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Publisert 2012

Les på engelsk

Publikasjonsdetaljer

Tidsskrift : Planta , vol. 236 , p. 1125–1133 , 2012

Utgiver : Springer

Internasjonale standardnummer :
Trykt : 0032-0935
Elektronisk : 1432-2048

Publikasjonstype : Vitenskapelig artikkel

Bidragsytere : Nagy, Nina Elisabeth; Ballance, Simon; Kvaalen, Harald; Fossdal, Carl Gunnar; Solheim, Halvor; Hietala, Ari

Sak : 4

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Kjetil Aune
Bibliotekleder
kjetil.aune@nofima.no

Sammendrag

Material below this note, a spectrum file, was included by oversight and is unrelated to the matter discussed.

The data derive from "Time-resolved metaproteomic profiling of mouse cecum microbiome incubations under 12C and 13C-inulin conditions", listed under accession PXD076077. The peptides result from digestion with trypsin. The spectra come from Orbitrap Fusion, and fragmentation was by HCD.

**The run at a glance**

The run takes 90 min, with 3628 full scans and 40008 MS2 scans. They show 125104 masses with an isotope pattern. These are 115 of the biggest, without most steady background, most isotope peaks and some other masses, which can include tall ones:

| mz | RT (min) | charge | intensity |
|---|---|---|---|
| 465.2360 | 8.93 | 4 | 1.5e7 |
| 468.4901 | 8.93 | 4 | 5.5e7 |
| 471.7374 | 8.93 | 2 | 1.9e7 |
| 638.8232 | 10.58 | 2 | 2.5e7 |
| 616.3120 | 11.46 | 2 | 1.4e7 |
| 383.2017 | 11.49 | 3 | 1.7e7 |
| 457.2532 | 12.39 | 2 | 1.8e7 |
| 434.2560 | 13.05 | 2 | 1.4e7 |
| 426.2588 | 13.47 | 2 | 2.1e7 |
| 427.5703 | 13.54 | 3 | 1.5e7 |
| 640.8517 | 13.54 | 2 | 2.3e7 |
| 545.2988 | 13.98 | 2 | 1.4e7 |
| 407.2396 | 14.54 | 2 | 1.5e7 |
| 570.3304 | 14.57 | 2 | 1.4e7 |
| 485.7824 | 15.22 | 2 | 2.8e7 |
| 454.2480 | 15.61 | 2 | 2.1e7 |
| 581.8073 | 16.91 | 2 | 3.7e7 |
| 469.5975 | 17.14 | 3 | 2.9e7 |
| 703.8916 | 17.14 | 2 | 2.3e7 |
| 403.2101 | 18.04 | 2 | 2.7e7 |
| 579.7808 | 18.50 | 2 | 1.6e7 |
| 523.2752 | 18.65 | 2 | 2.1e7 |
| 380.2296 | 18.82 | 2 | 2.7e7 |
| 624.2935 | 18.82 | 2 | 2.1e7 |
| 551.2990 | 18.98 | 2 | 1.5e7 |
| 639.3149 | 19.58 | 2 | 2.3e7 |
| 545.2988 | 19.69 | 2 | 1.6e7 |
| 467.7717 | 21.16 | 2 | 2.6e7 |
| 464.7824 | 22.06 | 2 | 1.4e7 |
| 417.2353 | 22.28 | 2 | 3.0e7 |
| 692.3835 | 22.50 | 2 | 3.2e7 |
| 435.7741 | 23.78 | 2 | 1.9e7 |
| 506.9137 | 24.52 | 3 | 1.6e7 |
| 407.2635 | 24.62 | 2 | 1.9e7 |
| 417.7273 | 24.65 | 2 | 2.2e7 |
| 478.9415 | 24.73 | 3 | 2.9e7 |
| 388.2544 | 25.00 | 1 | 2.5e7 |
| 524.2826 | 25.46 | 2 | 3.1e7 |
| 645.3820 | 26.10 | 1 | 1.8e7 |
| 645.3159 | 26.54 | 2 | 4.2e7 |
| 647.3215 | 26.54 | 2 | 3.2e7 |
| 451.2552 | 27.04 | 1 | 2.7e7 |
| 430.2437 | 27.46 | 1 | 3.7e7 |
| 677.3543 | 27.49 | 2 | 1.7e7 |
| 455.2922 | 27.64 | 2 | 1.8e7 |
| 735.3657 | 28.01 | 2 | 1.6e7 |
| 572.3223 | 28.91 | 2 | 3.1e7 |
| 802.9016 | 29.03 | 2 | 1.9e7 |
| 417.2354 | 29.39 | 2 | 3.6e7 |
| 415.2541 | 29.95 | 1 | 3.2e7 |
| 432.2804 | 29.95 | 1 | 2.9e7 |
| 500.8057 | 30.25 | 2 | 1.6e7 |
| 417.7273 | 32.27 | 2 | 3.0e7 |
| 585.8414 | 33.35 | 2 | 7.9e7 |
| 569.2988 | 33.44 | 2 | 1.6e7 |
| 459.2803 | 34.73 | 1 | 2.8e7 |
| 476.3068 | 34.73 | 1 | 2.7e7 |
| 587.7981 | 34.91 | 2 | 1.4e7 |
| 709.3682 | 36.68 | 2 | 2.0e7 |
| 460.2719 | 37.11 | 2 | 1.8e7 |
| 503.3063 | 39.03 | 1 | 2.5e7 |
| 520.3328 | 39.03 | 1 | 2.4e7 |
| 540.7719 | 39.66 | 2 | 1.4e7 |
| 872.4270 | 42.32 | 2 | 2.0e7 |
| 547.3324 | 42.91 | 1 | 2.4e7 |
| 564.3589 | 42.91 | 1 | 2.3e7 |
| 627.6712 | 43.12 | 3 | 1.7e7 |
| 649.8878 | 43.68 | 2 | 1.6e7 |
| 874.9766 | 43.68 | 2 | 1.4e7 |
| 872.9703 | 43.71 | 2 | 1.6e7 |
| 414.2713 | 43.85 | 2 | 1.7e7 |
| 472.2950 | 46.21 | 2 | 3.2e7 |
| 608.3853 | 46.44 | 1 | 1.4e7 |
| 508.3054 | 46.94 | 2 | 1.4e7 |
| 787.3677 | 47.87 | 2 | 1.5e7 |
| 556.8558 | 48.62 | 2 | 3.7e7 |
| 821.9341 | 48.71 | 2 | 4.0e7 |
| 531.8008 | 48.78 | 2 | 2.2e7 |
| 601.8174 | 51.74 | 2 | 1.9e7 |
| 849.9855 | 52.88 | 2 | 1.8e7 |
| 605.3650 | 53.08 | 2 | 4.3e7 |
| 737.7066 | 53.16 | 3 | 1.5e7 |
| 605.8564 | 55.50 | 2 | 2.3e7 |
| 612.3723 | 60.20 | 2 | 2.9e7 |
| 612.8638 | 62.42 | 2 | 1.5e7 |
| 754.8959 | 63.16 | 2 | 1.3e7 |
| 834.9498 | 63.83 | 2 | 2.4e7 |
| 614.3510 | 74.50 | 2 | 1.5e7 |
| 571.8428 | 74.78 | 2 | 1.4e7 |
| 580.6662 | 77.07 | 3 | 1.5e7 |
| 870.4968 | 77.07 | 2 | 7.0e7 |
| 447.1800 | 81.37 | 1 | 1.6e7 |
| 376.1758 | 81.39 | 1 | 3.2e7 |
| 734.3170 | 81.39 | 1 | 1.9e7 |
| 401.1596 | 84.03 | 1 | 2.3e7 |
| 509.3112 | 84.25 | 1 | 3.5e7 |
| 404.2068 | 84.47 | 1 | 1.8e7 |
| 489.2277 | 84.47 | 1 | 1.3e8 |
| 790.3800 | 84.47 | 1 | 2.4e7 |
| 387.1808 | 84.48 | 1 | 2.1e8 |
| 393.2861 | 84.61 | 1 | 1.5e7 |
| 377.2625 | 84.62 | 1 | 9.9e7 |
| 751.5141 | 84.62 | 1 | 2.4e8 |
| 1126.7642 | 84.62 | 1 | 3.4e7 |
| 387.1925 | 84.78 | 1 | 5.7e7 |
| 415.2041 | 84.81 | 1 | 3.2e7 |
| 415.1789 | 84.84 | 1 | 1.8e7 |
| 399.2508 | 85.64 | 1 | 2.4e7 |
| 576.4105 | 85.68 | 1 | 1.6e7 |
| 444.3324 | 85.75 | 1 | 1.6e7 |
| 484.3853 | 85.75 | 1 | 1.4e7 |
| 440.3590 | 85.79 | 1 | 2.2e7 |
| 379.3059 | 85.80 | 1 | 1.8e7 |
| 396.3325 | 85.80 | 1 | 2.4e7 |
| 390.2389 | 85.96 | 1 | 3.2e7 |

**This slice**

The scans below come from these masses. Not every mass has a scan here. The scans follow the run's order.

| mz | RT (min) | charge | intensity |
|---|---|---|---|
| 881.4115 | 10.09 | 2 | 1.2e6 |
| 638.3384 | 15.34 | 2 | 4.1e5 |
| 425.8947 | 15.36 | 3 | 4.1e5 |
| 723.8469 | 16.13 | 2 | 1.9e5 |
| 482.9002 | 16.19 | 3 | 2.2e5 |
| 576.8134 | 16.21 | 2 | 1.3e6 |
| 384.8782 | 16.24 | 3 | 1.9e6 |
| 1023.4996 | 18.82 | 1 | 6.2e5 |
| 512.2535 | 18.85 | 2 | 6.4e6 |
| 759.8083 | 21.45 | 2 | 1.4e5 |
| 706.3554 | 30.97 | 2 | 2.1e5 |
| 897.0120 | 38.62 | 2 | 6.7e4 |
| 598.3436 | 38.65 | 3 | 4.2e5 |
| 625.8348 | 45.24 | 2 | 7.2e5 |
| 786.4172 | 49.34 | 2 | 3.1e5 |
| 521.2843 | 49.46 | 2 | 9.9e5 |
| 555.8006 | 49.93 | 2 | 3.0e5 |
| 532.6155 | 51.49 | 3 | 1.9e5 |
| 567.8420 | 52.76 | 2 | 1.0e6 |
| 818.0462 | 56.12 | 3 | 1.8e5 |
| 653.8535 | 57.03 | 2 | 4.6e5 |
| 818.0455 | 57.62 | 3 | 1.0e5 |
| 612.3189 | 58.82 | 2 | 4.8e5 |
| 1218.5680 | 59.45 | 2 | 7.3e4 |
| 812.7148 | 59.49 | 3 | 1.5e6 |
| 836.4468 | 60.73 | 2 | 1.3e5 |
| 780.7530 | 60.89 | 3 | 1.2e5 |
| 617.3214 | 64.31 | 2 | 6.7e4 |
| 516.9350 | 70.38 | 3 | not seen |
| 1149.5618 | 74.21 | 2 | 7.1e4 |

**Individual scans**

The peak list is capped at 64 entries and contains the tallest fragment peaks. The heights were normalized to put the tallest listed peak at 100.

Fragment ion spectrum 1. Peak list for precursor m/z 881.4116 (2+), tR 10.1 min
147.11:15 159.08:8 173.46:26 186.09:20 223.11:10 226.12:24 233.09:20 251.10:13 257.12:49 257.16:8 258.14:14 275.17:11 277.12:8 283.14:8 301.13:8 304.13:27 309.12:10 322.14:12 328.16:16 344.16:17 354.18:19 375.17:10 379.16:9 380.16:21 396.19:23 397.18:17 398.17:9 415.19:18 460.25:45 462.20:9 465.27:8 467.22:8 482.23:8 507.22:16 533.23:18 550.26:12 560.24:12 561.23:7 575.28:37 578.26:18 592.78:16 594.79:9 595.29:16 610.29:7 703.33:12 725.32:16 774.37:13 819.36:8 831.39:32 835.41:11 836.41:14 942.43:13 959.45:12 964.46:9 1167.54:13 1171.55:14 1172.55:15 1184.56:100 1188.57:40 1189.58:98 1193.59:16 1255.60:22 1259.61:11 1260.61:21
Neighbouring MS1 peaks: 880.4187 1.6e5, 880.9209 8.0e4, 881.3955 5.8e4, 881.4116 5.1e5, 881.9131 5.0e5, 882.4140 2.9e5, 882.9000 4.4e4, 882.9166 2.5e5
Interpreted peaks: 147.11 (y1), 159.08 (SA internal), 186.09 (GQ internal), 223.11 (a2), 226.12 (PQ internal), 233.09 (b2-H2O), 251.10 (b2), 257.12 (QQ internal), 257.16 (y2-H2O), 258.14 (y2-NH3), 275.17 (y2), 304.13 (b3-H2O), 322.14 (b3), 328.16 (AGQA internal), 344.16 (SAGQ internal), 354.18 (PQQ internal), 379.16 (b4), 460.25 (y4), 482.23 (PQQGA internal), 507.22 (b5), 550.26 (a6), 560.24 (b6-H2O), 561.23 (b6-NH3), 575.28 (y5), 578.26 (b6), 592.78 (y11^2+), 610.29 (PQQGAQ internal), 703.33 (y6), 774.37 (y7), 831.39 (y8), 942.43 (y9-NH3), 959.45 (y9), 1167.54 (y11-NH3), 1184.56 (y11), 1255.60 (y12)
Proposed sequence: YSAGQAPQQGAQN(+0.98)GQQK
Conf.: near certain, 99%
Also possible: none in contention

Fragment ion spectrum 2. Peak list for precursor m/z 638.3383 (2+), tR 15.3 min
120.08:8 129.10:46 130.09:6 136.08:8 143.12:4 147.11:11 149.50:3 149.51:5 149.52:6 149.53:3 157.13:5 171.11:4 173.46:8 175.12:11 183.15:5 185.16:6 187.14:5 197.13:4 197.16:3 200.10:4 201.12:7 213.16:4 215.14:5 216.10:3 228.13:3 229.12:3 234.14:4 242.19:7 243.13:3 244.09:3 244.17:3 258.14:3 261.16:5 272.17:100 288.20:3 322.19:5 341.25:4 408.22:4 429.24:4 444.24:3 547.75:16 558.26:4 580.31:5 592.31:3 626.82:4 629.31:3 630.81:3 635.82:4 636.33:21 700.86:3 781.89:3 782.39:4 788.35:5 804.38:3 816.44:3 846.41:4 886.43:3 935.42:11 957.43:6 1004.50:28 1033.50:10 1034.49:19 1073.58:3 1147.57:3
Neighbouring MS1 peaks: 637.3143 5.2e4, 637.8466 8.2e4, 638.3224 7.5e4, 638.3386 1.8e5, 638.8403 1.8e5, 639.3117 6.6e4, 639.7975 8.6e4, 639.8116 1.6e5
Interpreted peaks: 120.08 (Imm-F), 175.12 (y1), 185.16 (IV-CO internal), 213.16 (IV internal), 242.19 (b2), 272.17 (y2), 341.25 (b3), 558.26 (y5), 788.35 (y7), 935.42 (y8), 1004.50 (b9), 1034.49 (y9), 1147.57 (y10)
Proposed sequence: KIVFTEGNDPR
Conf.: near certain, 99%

Heterobasidion parviporum, a common pathogenic white-rot fungus in managed Norway spruce forests in northern and central Europe, causes extensive decay columns within stem heartwood of the host tree. Infected trees combat the lateral spread of decay by bordering the heartwood with a fungistatic reaction zone characterized by elevated pH and phenol content. To examine the mode of fungal feeding in the reaction zone of mature Norway spruce trees naturally infected by H. parviporum, we conducted spatial proWling of pectin and hemicellulose composition, and established transcript levels of candidate fungal genes encoding enzymes involved in degradation of the diVerent cell wall components of wood. Colonized inner heartwood showed pectin and hemicellulose concentrations similar to those of healthy heartwood, whereas the carbohydrate proWles of compromised reaction zone, irrespective of the age of fungal activity in the tissue, indicated selective fungal utilization of galacturonic acid, arabinose, xylose and mannose. These data show that the rate of wood decay in the reaction zone is slow. While the up-regulation of genes encoding pectinases and hemicellulases preceded that of the endoglucanase gene during an early phase of fungal interaction with xylem defense, the manganese peroxidase gene showed similar transcript levels during diVerent phases of wood colonization. It seems plausible that the reaction zone components of Norway spruce interfere with both lignin degradation and the associated co-hydrolysis of hemicelluloses and pectin, resulting in a prolonged phase of selective decay.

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